Ferris Link’s Day Off

See, this is what happens. I take a day off to write some serious stuff, and I accrue dozens of links…

Top of the news is that the secrets of Çatalhöyük are about to be unveiled. Why this matters is because it is the oldest known permanent site of religious construction, before the establishment of permanent cities. We have been waiting for the details, those of us who care, for a while now.

The Hobbit was not a malformed human. Well, duh. Sorry Maciej Henneberg, you are misled by analogical thinking.

All adolescent males are philosophers.

Michael Yarmolinsky has an absolutely stunning article up at Small Things Considered on phages and flagellae.

Andrew Gelman and Cosma Shalizi object to Bayesianism being treated as induction.

John Horgan has a review of Fodor and Piatelli-Palmarini’s What Darwin Got Wrong. I promise I will finish mine someday.

Tom Rees at Epiphenom discusses the role of religion in cases where one is ostracised.

Quinn O’Neill at 3QuarksDaily has an excellent piece on the need for, and fate of, whistleblowers and why governments cannot be trusted. This is important to me because the Australian Internet Filter is going ahead. Hypocrits! [Incidentally, this is one of the better analyses of why Conroy’s PM was replaced by his Deputy PM, and why nothing much has changed; it also shows why we should be worried that we are losing our freedoms.]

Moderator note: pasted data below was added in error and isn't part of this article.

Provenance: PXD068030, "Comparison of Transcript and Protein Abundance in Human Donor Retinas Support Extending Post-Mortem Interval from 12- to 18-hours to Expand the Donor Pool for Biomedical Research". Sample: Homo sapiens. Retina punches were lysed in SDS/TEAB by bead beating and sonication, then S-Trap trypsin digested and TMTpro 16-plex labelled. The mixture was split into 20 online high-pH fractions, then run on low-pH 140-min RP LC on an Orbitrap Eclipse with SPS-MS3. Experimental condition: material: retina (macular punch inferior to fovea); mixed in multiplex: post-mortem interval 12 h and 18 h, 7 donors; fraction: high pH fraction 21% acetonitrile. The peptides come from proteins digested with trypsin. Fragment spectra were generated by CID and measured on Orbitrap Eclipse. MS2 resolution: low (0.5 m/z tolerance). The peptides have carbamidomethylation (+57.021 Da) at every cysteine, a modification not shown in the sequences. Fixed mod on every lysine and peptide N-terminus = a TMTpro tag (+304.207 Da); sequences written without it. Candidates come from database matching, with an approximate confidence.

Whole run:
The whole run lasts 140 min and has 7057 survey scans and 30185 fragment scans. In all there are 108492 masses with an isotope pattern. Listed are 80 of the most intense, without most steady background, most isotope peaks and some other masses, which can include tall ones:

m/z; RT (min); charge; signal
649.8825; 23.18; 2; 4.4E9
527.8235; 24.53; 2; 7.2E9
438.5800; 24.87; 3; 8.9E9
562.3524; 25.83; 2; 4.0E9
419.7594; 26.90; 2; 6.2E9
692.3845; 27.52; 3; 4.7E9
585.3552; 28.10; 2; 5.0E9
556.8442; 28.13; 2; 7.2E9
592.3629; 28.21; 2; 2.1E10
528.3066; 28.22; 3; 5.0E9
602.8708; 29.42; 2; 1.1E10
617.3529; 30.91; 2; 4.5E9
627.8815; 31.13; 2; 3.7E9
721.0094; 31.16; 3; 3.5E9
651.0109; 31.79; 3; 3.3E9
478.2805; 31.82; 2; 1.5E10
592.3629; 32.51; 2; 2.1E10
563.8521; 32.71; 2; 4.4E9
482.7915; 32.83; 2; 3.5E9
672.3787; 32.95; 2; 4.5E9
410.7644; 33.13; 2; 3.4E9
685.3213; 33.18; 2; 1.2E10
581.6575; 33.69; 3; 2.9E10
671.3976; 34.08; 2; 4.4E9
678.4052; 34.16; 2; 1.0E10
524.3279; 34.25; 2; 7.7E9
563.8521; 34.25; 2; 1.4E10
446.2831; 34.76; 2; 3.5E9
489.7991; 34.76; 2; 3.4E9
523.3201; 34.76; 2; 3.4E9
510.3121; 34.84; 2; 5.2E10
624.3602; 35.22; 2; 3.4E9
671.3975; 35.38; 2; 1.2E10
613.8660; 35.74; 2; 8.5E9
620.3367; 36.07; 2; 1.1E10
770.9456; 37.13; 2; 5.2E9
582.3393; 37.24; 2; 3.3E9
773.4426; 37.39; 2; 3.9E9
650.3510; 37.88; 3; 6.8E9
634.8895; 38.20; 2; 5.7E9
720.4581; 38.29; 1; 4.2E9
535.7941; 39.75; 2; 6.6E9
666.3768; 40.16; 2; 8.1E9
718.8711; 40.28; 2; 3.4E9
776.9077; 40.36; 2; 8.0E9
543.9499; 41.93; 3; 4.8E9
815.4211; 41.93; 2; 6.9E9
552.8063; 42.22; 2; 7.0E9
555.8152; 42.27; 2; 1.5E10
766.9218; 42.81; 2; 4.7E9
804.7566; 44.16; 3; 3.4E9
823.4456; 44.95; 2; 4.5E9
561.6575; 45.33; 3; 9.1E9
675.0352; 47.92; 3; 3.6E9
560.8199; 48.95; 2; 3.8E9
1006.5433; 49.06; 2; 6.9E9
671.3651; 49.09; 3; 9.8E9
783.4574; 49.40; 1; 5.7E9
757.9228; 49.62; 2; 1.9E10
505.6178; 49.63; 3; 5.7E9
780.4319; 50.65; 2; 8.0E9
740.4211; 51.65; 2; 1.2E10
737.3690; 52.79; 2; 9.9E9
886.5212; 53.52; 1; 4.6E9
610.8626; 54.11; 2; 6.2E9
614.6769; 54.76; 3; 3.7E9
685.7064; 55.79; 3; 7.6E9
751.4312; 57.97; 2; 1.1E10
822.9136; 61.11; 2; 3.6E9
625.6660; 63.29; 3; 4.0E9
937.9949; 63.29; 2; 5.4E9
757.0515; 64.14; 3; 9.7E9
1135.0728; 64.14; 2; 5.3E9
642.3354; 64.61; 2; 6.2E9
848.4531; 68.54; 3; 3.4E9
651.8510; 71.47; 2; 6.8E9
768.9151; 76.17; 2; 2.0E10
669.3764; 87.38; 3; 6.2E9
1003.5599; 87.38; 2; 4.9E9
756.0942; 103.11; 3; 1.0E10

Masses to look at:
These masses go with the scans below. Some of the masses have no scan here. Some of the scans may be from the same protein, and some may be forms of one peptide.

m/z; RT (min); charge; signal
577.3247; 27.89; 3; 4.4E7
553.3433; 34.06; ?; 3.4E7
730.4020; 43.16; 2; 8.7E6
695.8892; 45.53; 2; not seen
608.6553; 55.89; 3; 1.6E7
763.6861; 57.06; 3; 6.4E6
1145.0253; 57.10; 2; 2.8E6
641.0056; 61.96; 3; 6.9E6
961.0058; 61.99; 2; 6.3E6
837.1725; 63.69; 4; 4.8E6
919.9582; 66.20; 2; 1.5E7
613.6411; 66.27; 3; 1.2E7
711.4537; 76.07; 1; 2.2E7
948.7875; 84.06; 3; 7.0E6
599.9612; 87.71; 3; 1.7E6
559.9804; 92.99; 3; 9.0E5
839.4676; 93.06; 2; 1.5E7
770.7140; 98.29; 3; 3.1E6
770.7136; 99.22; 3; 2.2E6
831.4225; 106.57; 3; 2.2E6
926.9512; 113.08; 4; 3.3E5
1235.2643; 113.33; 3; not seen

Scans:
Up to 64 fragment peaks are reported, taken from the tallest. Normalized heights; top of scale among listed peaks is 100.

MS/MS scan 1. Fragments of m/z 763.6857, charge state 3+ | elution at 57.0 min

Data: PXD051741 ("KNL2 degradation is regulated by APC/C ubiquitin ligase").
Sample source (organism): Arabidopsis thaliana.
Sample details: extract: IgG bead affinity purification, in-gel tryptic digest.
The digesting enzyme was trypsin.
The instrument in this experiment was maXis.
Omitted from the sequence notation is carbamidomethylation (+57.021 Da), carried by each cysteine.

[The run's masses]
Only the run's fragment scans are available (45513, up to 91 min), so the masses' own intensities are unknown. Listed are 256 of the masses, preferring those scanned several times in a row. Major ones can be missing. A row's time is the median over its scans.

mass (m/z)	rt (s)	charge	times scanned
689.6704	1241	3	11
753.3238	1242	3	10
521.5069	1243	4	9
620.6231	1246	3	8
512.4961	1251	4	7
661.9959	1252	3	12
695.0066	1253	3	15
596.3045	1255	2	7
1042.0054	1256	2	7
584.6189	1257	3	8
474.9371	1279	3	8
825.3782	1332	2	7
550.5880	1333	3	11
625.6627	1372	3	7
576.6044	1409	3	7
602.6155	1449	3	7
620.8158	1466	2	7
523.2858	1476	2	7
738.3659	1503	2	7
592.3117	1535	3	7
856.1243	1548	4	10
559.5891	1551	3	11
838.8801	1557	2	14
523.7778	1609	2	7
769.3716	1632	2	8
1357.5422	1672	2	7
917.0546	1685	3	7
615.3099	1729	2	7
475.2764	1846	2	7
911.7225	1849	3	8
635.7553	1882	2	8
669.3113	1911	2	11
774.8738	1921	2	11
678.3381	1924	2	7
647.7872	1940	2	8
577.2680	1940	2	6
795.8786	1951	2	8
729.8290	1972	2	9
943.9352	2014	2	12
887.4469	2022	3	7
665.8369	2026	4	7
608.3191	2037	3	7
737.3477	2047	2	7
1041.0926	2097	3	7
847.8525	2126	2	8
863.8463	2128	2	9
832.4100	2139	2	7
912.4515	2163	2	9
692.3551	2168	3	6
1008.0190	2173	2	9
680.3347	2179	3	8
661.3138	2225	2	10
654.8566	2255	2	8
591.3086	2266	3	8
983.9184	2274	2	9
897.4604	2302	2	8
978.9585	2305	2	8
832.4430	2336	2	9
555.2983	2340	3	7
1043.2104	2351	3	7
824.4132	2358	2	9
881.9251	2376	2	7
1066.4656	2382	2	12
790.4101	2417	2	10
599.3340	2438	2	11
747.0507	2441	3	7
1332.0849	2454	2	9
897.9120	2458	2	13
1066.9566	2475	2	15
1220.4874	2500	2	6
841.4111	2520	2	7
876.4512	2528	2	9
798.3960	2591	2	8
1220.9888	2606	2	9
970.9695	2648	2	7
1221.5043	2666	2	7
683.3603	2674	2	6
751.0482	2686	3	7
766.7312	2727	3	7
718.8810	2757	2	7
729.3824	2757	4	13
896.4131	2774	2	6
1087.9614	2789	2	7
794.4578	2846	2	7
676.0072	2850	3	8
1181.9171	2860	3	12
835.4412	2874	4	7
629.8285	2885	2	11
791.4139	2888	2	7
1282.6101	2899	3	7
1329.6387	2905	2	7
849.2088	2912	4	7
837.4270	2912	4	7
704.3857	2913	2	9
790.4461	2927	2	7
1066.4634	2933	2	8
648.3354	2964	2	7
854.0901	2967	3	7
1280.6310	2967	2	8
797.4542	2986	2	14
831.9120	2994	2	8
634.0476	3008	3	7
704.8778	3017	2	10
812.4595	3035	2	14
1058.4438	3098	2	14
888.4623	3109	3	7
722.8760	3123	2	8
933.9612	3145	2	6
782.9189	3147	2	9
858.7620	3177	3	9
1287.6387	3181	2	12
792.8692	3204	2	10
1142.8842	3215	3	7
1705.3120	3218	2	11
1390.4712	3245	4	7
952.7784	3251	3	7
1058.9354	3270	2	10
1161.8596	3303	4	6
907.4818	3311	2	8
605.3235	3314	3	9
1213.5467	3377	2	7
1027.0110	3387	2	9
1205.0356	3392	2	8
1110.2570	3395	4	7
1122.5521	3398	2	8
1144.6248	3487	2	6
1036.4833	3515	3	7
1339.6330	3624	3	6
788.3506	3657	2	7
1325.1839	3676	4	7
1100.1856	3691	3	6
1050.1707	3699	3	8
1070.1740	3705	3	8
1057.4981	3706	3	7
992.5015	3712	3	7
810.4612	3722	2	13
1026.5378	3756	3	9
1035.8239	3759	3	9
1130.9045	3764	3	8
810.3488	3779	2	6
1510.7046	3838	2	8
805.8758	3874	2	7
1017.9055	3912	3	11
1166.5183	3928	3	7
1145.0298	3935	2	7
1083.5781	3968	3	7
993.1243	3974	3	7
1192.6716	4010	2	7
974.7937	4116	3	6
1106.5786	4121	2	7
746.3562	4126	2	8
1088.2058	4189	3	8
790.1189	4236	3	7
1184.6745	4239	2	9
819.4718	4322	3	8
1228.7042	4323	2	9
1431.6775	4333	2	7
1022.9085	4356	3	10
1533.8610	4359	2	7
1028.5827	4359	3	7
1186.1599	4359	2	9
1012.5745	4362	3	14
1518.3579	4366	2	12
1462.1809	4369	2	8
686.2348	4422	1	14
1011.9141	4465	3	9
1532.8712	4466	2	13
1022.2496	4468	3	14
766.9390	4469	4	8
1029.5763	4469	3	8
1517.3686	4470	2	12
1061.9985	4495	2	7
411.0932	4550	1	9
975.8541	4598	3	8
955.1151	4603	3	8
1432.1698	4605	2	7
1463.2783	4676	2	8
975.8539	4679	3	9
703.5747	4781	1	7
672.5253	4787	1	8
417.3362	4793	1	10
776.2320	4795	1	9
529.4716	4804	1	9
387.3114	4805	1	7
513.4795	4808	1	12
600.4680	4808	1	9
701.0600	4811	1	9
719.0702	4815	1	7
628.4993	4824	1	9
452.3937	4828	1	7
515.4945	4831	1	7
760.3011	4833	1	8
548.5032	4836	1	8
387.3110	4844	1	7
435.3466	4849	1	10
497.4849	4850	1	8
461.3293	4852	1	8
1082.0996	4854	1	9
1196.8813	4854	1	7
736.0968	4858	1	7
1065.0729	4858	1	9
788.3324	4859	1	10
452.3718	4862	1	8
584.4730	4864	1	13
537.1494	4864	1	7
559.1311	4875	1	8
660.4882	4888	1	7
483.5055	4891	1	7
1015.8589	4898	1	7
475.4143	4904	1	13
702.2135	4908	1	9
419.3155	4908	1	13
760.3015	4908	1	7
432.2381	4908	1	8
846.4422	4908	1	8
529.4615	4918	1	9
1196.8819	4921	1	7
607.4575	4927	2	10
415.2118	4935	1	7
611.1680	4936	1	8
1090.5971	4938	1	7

Dave Gorski reports on the costs to his professional life of opposing the antivaxxers.

And finally, Jennifer Rohm rediscovers Kuhn’s Normal Science…

19 thoughts on “Ferris Link’s Day Off

  1. Ian Hodders already published a volume on Çatalhöyük and religion I think.

    I must confess he was a major influence in my decision to stop studying archeology. Post-processual approach to excavation struck me as somewhat controlling despite it’s claims.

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  2. “it is the oldest known permanent site of religious construction”

    We don’t know that there was any religion at Çatalhöyük.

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  3. Religion in the Emergence of Civilization: Çatalhöyük as a Case Study (ed) Ian Hodder

    How do we identify religion as distinct cultural entity is one of the questions raised on this one

    ianam, as I am sure you are aware.